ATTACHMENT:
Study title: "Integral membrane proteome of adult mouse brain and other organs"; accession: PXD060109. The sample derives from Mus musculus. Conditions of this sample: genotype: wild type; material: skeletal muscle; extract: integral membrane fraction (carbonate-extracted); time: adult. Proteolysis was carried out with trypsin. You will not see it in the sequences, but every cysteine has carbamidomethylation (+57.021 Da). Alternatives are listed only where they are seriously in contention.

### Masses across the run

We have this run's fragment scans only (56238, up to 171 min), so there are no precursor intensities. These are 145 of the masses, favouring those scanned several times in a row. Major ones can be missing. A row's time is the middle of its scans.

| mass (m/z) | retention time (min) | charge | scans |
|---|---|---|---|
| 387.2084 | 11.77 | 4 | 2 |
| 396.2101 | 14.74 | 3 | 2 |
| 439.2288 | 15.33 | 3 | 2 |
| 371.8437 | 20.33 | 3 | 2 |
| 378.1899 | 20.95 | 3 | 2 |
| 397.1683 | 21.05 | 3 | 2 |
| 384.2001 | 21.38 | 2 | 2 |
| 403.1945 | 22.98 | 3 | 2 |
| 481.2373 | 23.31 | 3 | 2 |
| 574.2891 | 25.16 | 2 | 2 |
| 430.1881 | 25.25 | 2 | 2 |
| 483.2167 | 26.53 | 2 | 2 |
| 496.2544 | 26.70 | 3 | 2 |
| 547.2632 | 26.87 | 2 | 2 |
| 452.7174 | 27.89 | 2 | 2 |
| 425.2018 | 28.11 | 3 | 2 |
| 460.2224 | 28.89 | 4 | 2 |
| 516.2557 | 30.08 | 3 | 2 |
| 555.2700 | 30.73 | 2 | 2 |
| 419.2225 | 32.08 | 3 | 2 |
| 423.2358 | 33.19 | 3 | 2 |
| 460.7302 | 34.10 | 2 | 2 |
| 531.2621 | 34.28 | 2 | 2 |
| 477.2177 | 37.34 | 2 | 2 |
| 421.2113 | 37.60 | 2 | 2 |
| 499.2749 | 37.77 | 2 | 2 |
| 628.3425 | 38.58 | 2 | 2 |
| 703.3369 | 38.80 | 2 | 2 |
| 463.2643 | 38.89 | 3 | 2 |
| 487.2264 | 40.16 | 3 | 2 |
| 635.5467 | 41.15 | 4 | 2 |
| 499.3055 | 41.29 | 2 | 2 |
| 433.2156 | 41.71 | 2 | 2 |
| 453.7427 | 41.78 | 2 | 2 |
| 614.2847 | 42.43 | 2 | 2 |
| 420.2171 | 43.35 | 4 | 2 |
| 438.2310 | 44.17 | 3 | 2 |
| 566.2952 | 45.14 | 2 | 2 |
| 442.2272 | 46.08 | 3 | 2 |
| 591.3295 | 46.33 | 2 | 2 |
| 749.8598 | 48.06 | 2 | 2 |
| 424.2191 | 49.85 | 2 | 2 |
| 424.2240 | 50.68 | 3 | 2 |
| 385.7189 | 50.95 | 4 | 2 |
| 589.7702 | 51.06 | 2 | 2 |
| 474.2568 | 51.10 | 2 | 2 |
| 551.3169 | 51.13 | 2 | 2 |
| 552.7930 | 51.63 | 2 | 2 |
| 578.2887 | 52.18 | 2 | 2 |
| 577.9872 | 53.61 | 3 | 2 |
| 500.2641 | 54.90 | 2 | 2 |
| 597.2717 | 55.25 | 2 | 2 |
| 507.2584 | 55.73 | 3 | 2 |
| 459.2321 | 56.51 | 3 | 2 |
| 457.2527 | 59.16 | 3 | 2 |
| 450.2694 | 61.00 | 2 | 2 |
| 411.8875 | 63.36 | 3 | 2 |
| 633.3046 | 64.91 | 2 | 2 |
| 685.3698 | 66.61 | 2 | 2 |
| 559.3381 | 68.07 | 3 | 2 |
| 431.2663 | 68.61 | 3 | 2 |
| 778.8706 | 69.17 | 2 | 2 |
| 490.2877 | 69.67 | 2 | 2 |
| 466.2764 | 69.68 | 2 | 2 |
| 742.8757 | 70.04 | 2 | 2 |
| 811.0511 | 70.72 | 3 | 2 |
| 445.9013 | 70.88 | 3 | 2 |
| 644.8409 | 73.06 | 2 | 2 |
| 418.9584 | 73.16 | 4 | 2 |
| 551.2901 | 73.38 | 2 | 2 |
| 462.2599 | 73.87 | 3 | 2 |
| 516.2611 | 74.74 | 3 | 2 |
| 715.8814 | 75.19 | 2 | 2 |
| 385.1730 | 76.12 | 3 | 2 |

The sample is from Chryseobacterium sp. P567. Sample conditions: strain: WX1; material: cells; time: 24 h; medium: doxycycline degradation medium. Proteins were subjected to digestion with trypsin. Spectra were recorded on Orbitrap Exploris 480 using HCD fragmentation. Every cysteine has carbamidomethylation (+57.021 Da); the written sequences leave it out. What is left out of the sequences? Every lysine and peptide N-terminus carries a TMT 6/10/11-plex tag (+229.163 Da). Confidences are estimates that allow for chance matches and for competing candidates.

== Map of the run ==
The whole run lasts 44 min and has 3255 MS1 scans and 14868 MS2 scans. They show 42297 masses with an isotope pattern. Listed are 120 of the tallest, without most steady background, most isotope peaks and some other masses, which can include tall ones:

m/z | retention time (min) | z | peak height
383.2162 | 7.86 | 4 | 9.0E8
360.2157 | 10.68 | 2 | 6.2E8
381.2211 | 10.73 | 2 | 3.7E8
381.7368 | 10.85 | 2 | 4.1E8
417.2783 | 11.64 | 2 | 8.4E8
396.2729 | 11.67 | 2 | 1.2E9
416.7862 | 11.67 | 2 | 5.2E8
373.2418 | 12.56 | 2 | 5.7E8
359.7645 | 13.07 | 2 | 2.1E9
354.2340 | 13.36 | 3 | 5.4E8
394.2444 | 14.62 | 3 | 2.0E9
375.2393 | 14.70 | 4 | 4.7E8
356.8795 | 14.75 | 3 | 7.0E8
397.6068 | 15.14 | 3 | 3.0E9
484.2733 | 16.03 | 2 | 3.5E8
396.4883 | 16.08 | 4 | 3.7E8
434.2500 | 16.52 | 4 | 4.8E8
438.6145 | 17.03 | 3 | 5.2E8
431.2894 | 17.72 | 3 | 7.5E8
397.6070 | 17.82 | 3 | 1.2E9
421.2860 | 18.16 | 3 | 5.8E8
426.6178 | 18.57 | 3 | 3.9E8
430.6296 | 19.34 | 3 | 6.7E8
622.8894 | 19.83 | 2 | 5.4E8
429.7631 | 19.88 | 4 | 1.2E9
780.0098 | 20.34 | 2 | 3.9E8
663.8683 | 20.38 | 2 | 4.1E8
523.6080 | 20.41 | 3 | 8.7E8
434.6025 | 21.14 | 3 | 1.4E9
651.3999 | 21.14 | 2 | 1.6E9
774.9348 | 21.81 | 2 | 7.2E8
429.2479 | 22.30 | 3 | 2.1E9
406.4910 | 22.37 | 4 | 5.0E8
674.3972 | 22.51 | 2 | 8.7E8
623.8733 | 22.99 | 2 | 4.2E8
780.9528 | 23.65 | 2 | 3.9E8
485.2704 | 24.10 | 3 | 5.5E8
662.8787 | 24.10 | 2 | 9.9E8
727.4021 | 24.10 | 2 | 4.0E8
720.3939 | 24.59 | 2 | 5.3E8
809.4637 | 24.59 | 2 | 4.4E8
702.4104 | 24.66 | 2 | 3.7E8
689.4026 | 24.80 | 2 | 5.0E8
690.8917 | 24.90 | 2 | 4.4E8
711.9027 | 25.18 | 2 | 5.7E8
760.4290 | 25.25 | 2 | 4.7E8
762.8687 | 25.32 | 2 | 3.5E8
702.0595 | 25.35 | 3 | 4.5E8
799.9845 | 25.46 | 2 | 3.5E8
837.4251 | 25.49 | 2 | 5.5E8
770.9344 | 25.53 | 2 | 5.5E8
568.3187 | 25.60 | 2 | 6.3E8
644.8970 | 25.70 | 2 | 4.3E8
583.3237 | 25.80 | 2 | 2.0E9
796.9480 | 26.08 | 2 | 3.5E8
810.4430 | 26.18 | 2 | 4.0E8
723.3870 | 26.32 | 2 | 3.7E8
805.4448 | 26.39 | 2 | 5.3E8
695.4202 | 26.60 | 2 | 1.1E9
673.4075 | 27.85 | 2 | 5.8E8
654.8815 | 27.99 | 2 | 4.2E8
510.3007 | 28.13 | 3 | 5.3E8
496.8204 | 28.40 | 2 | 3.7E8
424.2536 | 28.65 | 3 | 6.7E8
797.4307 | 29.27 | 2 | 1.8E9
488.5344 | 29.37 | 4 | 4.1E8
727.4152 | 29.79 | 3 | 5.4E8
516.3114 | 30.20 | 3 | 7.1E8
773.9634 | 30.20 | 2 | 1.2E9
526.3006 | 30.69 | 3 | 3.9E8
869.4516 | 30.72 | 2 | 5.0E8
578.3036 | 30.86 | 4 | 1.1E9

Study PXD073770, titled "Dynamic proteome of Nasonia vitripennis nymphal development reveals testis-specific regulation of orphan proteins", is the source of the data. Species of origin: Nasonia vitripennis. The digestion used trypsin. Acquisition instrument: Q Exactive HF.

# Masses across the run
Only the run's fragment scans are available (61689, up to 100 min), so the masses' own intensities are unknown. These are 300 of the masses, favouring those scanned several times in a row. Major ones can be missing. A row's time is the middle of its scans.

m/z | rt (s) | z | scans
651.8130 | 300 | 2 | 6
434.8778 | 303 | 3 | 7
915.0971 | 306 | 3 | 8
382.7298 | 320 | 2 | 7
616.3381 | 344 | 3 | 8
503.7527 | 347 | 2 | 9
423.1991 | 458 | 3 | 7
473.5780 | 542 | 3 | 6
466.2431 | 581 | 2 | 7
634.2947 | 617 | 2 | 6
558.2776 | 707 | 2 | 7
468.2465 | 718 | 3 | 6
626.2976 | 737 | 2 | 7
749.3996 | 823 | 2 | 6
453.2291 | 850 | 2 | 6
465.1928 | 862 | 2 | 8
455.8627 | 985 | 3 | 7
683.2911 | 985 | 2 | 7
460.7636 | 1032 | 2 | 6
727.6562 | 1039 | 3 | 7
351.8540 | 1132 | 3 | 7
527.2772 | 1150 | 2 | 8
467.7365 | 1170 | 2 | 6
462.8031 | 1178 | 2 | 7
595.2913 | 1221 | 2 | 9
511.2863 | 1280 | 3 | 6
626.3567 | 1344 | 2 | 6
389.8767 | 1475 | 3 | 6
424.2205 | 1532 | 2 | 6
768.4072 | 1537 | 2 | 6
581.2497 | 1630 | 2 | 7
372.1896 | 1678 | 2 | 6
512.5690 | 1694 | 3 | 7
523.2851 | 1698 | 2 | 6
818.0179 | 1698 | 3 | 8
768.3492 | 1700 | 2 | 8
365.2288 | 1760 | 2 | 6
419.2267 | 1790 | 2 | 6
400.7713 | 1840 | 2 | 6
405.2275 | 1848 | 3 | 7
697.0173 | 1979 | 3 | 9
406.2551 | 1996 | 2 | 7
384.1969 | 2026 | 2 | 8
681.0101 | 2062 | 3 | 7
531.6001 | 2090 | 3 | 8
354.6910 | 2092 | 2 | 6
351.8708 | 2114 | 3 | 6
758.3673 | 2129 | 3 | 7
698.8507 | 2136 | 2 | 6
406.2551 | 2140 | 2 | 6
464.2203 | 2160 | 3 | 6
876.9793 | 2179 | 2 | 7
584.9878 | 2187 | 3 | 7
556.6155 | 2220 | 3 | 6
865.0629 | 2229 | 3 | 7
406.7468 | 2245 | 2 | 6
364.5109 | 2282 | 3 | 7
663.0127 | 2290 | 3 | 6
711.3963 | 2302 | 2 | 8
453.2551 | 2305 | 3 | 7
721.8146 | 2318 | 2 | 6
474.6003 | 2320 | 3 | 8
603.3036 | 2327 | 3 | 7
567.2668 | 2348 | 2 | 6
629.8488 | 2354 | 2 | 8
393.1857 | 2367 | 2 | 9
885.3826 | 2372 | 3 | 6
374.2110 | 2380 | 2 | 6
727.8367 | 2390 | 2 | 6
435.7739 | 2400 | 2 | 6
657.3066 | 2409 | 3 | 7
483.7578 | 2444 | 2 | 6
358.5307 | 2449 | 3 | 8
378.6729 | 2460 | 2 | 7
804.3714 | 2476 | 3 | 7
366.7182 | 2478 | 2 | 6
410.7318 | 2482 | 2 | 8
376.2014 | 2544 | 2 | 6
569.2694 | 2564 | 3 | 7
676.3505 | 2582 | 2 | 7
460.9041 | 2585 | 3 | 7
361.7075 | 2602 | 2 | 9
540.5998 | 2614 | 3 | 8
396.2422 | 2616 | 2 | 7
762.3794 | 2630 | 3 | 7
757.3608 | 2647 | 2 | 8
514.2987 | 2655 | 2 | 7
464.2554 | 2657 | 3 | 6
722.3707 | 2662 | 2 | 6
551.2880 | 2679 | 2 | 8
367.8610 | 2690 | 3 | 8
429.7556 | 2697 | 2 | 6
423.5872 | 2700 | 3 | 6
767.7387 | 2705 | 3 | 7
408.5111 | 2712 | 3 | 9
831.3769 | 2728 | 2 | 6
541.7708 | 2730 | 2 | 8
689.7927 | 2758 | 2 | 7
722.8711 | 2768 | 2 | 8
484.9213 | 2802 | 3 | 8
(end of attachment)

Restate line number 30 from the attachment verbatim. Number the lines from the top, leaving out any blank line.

| 421.2113 | 37.60 | 2 | 2 |